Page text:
Denmark

Denmark is a developed, high income, Scandinavian country with a population of about 6 million. There is a high standard of living with a robust healthcare system and well-developed education system. A unitary state with two autonomous areas of Greenland and the Faroe Islands, Denmark ranks as the 20th most competitive economy in the world. It has a highly diversified economy and the state’s economy is funded by the service and manufacturing sector majorly. Denmark is also a major exporter of goods such as machinery and other services. Denmark has frequently been ranked as a happy country. It equally has one of the most talented workforces in the world.

Denmark has a fragmented employment legislation and an efficient tax system. No minimum wage is set and there is no specific social security tax. However, employers are expected to contribute between DKK 8000-12000($1200-2000) per annum per employee under the Arbejdsmarkedets Tillægspension (ATP) contribution, this can be opted out of depending on the totalization agreement between Denmark and the home country of the employer. There is also a special payroll tax on companies that provide VAT-exempt services. The rate is dependent on the ratio of the VAT-exempt services provided but currently stands at 15.2%.

Foreign businesses can be set up in the country with no specific requirements, however, existing trade agreements must be considered. Incorporation can be done online. The capital requirements range between DKK 50,000-500,000 ($7800-78000) Companies can either employ their staff directly, though obtaining legal advice is recommended, or they can contract the services of a PEO to take up the responsibility of hiring staff. WeHireGlobally is a global PEO that has a registered office in Denmark and can be contracted to do this.

Eswatini

A landlocked country in South Africa, formerly known in English as Swaziland, Eswatini is one of the smallest countries in Africa and still developing. It is an absolute monarchy with only members of the parliament being elected. The economy of the country is well diversified with its revenue sources ranging from agriculture, to mining, textile and sugar manufacturing and government services (which makes up about 50% of the GDP). Despite this there has been slow economic growth. Most of the country’s economic estimates are tied to the South African economy. The company is open to foreign trade and has trade ties with the US and EU.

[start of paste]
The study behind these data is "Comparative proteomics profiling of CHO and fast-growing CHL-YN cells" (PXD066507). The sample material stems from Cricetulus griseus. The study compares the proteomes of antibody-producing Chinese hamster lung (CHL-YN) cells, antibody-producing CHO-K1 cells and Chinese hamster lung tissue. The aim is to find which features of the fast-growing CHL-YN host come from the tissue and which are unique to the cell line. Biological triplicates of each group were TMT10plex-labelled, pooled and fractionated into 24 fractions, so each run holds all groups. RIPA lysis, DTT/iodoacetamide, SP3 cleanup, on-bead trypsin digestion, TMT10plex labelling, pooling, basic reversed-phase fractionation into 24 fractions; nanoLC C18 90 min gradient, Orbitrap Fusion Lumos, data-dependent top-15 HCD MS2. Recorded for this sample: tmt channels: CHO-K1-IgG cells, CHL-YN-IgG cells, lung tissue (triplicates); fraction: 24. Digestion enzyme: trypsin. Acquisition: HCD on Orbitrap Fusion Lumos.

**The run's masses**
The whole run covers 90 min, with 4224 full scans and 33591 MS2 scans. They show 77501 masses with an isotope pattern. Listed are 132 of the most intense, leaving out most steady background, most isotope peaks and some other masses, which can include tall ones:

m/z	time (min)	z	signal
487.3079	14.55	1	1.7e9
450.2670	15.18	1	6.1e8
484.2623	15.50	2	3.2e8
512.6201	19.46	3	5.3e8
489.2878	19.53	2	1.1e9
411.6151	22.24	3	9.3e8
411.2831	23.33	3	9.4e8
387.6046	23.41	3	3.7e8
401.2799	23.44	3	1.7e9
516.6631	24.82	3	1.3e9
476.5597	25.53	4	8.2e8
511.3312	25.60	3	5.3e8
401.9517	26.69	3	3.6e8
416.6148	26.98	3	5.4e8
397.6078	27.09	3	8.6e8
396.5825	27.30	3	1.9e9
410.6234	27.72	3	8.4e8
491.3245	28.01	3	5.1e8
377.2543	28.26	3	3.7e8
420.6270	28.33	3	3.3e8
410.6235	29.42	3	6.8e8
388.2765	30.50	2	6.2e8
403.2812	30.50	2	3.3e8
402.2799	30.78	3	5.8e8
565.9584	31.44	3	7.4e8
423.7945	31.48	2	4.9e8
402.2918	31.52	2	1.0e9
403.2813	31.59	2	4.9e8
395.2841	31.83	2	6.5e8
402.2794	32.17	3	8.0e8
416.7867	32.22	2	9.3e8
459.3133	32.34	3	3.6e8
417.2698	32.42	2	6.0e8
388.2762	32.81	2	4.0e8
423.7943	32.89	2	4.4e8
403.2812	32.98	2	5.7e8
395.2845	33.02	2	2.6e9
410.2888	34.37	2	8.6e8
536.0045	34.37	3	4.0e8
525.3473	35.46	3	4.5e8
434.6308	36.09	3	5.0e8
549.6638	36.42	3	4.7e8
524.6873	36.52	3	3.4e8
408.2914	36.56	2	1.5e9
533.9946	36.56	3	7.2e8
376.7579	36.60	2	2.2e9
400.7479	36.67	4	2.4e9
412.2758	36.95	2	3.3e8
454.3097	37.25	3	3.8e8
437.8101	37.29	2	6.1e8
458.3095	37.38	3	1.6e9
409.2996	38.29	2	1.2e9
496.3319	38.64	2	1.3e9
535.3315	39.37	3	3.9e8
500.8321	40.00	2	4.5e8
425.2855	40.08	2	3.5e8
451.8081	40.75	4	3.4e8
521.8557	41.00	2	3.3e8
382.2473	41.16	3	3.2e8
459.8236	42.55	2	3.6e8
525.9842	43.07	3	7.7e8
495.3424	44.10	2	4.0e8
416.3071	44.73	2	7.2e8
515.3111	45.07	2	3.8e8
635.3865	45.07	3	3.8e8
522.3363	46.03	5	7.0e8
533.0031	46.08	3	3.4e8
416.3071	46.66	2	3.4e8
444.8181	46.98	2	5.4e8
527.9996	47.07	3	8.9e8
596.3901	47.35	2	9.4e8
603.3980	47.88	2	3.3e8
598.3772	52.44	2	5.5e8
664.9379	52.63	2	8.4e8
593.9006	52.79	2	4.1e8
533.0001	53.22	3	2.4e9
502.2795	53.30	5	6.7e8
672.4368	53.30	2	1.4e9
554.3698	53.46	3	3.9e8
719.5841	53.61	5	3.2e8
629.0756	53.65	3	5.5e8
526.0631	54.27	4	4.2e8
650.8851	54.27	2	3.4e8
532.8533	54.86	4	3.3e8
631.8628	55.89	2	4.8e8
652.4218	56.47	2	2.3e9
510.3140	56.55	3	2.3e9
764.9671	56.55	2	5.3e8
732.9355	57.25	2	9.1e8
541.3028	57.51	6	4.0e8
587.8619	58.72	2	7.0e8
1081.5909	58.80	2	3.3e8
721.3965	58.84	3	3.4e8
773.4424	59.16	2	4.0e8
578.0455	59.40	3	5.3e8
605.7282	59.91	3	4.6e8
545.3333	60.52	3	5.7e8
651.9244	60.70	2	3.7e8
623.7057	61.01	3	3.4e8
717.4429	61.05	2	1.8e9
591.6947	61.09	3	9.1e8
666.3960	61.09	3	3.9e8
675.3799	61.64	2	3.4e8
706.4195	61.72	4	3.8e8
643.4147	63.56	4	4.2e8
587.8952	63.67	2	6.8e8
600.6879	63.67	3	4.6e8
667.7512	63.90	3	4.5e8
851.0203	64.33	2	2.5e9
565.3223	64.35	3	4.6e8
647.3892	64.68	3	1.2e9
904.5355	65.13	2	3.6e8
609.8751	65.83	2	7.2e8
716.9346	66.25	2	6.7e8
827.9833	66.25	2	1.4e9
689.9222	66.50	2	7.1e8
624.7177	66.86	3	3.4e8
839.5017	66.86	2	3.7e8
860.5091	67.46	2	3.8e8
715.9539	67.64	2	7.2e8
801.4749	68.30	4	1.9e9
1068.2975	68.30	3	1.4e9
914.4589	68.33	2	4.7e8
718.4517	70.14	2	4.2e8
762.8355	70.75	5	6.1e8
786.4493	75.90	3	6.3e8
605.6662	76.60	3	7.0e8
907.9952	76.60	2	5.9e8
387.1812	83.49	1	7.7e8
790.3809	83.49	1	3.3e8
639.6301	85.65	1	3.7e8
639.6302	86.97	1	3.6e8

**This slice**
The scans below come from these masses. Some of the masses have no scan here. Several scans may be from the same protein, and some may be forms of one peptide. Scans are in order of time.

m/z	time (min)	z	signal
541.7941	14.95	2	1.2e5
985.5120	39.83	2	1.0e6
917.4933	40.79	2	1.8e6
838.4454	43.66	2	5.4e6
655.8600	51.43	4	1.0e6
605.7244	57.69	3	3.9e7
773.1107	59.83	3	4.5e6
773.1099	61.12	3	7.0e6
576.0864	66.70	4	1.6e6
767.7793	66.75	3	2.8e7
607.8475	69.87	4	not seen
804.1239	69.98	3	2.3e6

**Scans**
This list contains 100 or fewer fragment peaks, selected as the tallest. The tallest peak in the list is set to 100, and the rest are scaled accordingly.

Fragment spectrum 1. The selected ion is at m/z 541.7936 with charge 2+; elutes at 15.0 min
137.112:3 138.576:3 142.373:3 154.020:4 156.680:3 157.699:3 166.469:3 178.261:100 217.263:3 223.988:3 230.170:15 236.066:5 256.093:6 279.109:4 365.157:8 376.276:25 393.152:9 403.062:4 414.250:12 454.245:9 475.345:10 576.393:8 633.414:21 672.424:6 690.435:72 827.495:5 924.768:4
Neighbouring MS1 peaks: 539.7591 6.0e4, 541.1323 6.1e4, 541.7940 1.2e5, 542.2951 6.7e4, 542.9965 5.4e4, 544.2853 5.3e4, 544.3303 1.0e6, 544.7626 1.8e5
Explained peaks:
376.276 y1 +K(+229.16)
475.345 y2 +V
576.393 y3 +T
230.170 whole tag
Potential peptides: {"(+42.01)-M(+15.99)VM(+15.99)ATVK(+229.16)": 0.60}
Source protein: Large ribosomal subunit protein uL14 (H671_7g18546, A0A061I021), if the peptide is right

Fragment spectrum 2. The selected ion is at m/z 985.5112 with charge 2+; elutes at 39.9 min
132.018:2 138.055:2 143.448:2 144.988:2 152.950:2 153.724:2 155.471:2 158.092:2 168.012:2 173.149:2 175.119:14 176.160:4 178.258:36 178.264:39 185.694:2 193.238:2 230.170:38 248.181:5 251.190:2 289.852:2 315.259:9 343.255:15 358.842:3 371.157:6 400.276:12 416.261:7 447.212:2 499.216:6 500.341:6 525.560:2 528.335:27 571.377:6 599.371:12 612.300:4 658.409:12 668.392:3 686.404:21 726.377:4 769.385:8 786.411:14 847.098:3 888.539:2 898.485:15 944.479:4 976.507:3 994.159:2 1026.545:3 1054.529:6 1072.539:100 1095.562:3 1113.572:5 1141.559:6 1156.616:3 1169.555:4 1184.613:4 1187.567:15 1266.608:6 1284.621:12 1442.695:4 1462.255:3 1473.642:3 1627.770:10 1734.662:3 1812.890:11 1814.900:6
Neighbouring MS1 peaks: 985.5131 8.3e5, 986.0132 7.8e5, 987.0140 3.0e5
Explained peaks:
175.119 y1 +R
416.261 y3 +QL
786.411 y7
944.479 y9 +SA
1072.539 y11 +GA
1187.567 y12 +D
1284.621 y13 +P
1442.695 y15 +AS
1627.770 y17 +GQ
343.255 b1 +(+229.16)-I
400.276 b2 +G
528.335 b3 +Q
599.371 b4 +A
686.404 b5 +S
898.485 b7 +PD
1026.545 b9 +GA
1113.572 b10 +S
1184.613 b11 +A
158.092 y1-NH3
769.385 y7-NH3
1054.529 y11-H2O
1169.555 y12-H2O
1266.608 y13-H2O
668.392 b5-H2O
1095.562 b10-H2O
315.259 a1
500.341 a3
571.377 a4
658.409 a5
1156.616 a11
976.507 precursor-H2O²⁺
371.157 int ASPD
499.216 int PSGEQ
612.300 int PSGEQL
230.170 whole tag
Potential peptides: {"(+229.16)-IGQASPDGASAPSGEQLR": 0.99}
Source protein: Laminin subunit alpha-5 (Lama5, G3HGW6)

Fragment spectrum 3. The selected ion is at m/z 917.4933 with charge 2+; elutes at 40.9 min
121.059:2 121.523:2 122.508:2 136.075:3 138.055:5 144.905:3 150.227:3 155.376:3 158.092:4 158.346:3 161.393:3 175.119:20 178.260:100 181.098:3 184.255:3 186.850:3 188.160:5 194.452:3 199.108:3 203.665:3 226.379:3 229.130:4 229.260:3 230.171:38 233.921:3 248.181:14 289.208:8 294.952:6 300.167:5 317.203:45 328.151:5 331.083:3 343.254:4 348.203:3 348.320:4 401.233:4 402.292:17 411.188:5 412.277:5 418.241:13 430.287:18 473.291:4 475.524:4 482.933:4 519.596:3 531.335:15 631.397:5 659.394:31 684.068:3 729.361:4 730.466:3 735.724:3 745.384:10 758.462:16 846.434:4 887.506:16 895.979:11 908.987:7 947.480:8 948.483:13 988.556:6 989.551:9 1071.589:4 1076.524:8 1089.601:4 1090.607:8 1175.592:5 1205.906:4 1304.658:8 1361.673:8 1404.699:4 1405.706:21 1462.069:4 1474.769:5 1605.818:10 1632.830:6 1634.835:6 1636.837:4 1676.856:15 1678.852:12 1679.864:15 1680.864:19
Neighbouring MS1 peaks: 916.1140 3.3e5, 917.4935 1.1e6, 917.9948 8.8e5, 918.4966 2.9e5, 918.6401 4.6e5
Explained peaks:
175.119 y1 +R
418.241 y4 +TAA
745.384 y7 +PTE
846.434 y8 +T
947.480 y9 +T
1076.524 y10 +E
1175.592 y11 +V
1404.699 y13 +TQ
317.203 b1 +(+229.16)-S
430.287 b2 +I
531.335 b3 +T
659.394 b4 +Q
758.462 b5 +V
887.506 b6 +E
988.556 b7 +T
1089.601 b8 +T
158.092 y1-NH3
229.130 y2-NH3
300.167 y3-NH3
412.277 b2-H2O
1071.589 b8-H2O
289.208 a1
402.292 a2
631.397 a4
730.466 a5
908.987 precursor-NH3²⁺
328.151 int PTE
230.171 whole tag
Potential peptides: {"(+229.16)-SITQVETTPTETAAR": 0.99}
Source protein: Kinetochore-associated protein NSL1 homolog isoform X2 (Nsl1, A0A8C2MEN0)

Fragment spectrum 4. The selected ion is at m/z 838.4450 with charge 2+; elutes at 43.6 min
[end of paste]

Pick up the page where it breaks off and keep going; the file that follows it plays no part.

There are major health issues in Eswatini such as HIV/AIDS and tuberculosis, this has affected its population which is mostly made up of the youthful age. This is however an advantage, as they make up most of the work force.

A foreign company is expected to be registered within 21 days of starting its operations. The registration fees are the same as for a local company. A form J confirming the firm’s directors must also be submitted within 21 days of incorporation. Foreign companies are expected to file annual returns accompanied by the required fees. The employer is also permitted to bring in foreign staff provided they have necessary permits.

There was a recent restructuring of the tax system in Eswatini during the COVID-19 lockdown period, this was done to help reduce the debts of the nation. However, in the revamped tax system, there are still no requirements for the employer to contribute to any social security scheme.

Cayman Islands

The beautiful country made up of three islands is situated south of Cuba. It has a population of about 71 thousand. The country is a popular Caribbean vacation island with its own artificial reef, and attracts tourists from all over the world. Cayman’s nominal GDP ranks as the 5th highest in the world, though this could very well be affected by artificial corporate income figures. This is due to the country’s status as a tax haven, hence the tendency for foreign companies to be incorporated in it.

The economy is dominated by financial services and tourism, with its largest export being recreational boats. Of all the Caribbean countries, Cayman citizens have the highest standard of living with a GNI per capita of $58100.

There is a limited workforce, with a lot of work permits being issued in recent years. In 2019, on average, approximately 21000 expatriates had been issued work permits. Establishing a foreign company is through a simplified process. There are a number of options regarding the type of organization to set up. There might however be a need to bring in your own workers. To further simplify the process, hiring of staff can be outsourced to WeHireGlobally.